Walking across the delivery/operating room, they were poking and prodding her and took her out of the room quickly.

When we got back to my wife’s room, they told us the bad news.

Our little girl’s lungs weren’t fully developed and they’d be watching her closely.

That night was one of the hardest nights I’ve had as a parent.

I couldn’t sleep and our little girl was in the Neonatal Infant Care Unit or N.I.C.U., a place she’d be staying for the next month.

Over the following month we watched our little girl fight with the feroctiy of grizzly, which is why I call her my little bear.

We were finally able to take her home from the hospital on her due date.

She was and is a strong willed little girl.

Today she turns six and is every bit the strong little bear she was in the hospital.

Happy Birthday my little bear.

When you Stand in a NICU…

When you stand in a NICU you try not to listen to other parents, at least that’s what I did. I tried not to make eye contact.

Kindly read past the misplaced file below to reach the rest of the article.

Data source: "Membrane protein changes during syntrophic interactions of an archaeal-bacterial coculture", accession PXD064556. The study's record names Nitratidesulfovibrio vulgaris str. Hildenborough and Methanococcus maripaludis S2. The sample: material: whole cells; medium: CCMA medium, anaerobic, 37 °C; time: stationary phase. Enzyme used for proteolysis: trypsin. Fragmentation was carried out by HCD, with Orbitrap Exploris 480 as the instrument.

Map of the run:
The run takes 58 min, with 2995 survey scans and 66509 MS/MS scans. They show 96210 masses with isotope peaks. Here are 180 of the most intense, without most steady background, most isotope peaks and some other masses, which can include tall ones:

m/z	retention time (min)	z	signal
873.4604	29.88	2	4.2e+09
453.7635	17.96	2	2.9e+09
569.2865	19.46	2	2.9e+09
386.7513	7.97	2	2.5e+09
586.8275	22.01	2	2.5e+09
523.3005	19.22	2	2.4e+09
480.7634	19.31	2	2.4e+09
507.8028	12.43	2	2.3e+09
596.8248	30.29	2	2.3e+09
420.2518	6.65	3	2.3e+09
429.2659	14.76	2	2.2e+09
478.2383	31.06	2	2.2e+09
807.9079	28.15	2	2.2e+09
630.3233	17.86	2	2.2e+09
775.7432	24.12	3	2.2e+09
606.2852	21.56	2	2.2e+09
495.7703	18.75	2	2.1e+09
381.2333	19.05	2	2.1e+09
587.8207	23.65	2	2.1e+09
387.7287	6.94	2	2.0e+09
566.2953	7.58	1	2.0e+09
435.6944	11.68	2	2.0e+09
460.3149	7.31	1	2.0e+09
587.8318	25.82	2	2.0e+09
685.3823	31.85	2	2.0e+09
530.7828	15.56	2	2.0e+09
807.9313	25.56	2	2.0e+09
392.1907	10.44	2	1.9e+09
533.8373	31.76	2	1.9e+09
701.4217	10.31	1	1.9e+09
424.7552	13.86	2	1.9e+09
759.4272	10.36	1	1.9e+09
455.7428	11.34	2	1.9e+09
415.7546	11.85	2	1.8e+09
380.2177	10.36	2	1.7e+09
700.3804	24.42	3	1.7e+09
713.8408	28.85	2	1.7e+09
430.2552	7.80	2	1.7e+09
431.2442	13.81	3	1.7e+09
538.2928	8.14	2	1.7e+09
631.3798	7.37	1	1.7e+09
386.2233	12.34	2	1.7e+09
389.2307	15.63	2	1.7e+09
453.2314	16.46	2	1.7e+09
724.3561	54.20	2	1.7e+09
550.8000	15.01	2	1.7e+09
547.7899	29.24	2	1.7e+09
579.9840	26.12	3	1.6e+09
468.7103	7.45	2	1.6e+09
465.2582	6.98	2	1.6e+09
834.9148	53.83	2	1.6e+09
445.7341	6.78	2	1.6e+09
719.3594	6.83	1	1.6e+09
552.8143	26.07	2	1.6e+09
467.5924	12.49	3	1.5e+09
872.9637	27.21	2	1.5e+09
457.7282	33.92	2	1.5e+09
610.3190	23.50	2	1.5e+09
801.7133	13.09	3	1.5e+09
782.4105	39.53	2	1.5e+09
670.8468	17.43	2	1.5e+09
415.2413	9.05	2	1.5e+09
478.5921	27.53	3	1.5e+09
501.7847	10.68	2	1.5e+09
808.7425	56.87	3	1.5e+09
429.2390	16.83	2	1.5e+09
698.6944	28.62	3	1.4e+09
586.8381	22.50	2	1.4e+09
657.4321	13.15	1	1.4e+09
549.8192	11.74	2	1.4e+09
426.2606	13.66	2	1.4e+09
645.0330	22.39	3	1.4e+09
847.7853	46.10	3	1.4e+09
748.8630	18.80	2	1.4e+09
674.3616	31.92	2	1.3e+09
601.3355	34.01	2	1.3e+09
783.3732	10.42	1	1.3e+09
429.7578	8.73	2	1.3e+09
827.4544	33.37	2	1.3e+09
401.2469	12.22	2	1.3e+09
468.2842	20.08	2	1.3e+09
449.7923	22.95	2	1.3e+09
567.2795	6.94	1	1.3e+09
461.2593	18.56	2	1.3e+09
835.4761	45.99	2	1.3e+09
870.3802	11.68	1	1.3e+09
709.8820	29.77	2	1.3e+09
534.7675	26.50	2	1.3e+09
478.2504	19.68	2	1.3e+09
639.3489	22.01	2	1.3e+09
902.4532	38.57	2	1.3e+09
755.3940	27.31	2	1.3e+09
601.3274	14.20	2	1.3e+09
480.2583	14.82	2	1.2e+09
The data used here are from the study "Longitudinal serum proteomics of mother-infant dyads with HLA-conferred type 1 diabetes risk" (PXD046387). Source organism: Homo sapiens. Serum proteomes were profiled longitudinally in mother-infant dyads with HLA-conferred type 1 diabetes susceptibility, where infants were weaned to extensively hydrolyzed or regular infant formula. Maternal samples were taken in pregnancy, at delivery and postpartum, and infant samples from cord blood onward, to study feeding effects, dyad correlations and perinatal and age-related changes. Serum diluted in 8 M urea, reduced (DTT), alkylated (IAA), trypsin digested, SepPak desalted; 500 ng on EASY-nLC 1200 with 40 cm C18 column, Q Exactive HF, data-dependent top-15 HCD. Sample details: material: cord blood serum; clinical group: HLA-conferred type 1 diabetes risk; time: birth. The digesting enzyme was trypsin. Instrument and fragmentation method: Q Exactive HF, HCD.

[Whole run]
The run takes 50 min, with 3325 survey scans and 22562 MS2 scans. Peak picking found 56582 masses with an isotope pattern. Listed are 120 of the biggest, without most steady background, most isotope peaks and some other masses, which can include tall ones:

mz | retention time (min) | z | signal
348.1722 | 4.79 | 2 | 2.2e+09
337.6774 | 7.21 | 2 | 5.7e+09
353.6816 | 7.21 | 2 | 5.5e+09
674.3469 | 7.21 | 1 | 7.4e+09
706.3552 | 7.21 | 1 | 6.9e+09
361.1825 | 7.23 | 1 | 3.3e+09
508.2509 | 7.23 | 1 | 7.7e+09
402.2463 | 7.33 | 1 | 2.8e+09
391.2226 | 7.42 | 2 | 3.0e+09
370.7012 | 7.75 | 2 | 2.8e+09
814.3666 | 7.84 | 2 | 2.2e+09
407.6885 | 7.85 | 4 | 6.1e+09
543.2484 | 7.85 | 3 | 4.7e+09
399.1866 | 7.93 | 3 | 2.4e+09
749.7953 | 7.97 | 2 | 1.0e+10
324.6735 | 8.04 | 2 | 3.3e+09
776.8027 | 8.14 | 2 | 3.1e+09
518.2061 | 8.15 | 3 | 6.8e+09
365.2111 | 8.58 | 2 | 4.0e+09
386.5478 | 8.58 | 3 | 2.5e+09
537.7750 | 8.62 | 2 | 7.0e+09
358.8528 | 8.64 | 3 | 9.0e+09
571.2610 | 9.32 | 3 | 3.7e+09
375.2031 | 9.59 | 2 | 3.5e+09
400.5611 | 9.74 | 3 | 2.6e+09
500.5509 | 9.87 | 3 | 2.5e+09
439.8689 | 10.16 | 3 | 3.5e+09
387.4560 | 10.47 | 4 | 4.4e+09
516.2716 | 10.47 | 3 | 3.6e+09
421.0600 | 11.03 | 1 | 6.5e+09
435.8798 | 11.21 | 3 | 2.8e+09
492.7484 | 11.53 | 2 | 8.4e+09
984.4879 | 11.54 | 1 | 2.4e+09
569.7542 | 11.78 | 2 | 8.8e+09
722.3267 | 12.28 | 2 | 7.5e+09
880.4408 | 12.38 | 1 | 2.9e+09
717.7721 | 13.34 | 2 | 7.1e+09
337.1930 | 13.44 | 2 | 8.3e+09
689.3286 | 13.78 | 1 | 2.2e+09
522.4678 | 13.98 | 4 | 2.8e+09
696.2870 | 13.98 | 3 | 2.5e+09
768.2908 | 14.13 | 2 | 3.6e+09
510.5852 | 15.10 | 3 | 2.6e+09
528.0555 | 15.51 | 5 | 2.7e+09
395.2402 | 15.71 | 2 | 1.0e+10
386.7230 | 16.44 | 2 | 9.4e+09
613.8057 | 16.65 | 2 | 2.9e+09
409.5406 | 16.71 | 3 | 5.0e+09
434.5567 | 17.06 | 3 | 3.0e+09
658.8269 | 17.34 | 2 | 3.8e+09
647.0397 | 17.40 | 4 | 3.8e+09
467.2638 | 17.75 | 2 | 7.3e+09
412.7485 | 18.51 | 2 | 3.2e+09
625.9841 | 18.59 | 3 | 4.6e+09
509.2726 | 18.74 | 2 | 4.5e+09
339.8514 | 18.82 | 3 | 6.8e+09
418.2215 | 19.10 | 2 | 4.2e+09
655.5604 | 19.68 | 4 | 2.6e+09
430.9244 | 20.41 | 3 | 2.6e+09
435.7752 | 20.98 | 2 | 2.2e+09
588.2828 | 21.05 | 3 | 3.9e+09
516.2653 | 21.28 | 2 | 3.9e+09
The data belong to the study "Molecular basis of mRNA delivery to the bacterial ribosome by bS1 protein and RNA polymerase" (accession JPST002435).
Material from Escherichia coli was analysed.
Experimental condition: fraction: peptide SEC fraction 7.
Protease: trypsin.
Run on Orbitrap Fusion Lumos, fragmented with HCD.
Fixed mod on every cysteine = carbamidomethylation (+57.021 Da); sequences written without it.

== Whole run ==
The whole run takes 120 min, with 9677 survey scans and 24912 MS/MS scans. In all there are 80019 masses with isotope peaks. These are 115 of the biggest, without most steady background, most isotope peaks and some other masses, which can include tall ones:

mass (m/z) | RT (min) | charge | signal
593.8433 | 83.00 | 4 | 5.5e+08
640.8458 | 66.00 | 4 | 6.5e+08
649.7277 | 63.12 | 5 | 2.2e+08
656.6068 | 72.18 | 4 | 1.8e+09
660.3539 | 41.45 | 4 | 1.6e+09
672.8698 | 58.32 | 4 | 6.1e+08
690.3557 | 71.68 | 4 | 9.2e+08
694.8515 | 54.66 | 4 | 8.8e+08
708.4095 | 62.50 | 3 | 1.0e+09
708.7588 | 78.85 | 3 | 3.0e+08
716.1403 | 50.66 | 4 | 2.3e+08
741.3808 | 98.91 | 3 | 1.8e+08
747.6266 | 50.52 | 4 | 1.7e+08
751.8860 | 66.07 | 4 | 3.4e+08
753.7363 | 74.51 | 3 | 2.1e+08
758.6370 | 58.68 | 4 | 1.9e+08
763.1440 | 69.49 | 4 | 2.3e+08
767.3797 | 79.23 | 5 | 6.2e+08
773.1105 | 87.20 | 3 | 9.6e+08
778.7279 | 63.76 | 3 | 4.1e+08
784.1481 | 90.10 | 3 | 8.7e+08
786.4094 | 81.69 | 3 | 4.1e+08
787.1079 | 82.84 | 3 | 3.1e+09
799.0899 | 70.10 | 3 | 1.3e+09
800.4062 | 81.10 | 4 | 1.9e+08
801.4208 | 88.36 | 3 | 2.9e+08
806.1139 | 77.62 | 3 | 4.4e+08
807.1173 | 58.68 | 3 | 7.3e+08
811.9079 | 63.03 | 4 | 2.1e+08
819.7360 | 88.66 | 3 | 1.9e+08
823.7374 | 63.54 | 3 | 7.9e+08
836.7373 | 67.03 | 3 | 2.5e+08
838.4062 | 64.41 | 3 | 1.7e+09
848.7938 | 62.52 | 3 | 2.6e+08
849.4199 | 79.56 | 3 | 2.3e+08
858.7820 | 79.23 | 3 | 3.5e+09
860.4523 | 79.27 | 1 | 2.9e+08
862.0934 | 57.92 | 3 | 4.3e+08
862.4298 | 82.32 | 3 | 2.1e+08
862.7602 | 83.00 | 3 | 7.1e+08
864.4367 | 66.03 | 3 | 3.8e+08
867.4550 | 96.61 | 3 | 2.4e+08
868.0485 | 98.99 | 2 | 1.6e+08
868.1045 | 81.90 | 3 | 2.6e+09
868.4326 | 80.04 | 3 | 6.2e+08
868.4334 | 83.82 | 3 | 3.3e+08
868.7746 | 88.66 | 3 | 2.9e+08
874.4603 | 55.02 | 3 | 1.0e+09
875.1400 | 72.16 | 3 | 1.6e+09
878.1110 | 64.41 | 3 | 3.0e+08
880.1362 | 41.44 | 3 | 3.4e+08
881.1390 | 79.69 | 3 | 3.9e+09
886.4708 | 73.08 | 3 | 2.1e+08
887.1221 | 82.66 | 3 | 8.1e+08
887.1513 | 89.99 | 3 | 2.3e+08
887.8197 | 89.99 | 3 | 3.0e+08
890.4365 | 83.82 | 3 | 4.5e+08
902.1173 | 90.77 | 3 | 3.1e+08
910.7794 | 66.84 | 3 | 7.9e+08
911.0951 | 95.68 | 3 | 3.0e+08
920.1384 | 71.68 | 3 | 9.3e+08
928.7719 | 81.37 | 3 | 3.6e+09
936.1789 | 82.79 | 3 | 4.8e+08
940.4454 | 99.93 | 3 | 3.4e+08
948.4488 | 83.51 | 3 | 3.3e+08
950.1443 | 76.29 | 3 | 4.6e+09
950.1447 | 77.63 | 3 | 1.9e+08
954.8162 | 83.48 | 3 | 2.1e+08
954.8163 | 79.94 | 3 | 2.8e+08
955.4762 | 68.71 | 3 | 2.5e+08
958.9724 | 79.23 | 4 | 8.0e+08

I knew they were there for the same reason I was, their child had been born early and though they had other obligations, they needed to be there to watch their child get better or huddle in the corner with their spouse, doctor or nurse to hear they wouldn’t be able to take their child home.

It’s been nearly five years since I stood in that room, the sound of alarms going off as a silent prayer comes from my lips, please don’t be her.

I remember the month she was in the hospital after her birth. The first few days were the worst. We were told her lungs were underdeveloped and that she may not make it.

I remember the feeling of absolute despair that day, it was the same I’d felt when my son came into the world. His little body was stronger than hers and he was out of the NICU and into the nursery in a matter of hours.